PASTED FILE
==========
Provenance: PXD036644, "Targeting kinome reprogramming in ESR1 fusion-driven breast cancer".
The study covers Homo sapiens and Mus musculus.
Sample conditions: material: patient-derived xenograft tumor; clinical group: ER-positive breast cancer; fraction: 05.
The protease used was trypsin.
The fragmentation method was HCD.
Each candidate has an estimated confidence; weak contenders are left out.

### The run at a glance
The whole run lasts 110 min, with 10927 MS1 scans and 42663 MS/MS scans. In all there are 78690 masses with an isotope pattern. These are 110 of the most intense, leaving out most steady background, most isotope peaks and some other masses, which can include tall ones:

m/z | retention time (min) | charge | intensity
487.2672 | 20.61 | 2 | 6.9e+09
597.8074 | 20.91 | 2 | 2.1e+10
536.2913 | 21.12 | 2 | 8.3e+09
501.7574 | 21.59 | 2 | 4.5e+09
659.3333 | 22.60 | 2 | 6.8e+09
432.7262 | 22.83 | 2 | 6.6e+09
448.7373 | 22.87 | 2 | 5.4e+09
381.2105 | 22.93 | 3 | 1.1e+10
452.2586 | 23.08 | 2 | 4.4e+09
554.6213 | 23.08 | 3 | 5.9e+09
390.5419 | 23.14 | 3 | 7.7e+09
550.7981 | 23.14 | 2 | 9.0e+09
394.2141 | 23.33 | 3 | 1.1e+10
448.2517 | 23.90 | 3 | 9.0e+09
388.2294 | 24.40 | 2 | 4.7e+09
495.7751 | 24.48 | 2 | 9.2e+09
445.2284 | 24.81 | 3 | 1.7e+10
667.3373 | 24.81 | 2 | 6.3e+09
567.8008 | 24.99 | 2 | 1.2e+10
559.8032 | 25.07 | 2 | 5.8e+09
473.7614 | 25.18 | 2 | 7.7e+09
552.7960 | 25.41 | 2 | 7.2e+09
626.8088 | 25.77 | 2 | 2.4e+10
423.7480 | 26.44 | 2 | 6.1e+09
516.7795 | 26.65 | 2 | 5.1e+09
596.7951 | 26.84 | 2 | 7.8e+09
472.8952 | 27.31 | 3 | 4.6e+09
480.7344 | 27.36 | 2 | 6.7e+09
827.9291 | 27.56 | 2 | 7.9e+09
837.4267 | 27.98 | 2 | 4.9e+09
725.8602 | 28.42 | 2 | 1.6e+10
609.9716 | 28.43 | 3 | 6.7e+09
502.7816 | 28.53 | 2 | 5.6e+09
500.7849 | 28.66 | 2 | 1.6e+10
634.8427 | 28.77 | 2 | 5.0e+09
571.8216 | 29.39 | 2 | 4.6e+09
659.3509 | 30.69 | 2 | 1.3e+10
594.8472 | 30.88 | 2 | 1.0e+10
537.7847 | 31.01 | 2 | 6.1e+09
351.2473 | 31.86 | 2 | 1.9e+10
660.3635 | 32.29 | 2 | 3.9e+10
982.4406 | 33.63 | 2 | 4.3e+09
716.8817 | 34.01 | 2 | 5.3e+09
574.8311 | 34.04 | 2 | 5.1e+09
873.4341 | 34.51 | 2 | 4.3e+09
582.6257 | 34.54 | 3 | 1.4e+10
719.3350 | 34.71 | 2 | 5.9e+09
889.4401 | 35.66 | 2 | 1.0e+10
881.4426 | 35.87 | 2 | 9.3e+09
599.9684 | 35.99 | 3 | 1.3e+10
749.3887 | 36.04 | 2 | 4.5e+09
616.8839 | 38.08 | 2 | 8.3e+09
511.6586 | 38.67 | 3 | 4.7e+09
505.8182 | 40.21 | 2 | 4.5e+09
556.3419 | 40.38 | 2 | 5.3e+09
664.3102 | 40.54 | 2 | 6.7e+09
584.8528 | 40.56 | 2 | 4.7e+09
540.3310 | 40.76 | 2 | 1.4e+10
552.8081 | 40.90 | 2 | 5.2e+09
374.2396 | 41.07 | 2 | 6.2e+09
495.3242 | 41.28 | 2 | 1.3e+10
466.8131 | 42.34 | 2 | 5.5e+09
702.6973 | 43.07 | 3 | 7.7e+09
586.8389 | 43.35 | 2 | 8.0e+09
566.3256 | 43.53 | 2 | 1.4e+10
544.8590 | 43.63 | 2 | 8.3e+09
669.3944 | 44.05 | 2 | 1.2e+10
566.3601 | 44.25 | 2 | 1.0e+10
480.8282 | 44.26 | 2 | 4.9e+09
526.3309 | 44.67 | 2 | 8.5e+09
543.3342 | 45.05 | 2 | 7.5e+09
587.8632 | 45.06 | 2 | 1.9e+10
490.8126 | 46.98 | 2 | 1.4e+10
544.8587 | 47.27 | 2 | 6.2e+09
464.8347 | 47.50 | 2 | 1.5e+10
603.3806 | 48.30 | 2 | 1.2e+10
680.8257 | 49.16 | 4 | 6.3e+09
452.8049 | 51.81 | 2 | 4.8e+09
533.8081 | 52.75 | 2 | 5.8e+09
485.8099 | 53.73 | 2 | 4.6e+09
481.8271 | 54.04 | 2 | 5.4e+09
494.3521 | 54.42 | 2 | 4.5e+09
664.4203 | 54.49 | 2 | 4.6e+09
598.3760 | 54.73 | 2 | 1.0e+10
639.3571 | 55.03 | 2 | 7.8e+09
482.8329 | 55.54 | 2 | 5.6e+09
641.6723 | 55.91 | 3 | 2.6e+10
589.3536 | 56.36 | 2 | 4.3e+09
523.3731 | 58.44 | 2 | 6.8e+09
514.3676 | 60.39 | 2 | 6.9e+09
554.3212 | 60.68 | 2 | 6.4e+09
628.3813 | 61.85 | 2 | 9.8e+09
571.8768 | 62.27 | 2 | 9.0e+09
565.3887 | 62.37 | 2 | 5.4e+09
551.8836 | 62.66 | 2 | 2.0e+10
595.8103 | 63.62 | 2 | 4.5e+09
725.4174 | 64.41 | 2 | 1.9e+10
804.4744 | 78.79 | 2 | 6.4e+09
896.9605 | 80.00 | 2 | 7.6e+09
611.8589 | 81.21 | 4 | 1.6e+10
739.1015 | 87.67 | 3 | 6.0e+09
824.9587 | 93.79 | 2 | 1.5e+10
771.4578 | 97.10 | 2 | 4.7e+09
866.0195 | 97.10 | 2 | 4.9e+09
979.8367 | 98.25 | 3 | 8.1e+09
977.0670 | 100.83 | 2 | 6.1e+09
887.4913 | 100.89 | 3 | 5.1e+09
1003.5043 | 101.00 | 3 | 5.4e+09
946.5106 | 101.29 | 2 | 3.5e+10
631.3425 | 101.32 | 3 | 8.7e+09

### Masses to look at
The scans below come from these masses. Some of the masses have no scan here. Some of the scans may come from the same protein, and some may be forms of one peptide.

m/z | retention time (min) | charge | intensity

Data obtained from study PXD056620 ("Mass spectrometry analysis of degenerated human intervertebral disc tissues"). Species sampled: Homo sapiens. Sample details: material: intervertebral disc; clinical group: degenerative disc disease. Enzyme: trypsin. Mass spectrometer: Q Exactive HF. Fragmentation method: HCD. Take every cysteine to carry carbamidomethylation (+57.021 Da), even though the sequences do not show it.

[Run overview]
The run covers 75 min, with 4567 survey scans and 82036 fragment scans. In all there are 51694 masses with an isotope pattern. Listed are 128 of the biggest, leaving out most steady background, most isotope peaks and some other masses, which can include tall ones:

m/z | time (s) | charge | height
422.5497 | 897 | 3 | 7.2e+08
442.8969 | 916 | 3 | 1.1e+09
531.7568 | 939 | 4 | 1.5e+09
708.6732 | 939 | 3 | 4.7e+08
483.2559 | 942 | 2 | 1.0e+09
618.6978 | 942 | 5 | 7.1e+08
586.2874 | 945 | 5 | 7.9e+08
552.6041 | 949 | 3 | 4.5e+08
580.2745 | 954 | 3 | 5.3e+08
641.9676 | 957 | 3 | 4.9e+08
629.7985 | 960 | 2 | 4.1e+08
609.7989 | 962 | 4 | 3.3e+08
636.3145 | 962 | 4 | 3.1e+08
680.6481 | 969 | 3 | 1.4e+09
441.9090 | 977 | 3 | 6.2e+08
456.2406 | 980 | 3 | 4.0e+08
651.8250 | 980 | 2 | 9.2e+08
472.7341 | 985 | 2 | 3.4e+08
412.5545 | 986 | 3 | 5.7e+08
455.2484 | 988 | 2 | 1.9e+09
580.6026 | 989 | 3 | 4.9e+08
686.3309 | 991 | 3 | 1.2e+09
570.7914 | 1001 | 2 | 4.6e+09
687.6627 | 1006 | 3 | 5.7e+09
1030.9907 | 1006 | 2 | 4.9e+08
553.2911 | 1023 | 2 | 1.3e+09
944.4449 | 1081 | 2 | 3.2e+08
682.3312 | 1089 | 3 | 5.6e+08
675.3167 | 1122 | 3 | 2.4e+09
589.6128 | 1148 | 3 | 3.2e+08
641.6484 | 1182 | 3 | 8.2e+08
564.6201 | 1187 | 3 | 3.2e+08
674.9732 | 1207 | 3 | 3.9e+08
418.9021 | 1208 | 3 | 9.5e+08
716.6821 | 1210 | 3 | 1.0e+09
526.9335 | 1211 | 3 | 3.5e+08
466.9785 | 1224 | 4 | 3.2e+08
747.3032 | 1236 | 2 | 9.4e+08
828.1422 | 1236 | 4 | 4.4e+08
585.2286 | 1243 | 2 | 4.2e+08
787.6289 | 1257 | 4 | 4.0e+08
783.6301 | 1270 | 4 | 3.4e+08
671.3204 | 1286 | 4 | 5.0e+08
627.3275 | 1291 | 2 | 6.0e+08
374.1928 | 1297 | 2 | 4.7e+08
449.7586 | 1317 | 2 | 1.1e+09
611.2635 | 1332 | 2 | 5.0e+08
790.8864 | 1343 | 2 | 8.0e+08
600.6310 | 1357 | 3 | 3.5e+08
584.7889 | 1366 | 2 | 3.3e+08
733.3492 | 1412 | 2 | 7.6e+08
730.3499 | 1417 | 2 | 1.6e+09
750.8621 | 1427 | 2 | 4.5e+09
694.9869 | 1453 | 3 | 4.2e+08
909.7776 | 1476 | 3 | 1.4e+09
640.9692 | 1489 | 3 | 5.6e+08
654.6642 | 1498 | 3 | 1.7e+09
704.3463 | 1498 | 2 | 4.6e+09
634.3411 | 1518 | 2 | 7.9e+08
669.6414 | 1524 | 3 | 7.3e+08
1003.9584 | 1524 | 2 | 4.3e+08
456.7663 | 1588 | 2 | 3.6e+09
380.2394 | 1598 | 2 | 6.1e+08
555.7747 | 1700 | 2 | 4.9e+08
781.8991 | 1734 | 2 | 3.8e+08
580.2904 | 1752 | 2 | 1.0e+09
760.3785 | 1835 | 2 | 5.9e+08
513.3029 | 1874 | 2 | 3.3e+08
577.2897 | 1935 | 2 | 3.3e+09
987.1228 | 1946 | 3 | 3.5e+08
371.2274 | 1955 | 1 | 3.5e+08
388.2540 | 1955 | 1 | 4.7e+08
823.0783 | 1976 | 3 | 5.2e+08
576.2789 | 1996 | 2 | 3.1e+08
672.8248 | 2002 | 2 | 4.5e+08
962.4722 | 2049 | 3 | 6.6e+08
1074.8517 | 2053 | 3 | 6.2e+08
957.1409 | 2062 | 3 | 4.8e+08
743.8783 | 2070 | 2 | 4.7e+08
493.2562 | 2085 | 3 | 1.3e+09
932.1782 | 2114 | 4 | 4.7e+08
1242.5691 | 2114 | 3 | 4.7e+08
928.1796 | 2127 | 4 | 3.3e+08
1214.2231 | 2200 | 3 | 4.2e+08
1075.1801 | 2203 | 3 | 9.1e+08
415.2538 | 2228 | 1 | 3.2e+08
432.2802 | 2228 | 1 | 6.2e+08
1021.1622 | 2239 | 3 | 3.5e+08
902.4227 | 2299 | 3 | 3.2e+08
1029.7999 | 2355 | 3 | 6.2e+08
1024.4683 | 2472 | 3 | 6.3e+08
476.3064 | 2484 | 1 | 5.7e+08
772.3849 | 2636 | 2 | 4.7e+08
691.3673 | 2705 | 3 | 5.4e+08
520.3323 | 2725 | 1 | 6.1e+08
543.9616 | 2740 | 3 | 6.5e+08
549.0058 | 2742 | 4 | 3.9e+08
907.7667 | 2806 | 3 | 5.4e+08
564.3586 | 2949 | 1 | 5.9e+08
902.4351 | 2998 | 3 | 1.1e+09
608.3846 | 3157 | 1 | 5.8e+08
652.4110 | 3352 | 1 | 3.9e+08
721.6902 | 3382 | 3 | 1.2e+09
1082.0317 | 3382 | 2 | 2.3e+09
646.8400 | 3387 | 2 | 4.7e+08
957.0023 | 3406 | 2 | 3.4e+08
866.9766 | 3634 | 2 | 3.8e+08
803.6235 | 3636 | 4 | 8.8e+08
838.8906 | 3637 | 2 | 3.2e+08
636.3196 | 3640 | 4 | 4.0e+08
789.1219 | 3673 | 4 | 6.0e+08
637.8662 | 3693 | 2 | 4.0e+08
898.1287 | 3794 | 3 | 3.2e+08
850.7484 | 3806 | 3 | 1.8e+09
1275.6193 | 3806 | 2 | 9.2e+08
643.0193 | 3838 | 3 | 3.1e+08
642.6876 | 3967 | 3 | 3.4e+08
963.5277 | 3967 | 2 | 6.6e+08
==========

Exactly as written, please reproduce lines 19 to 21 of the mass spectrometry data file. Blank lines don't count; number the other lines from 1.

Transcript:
554.6213 | 23.08 | 3 | 5.9e+09
390.5419 | 23.14 | 3 | 7.7e+09
550.7981 | 23.14 | 2 | 9.0e+09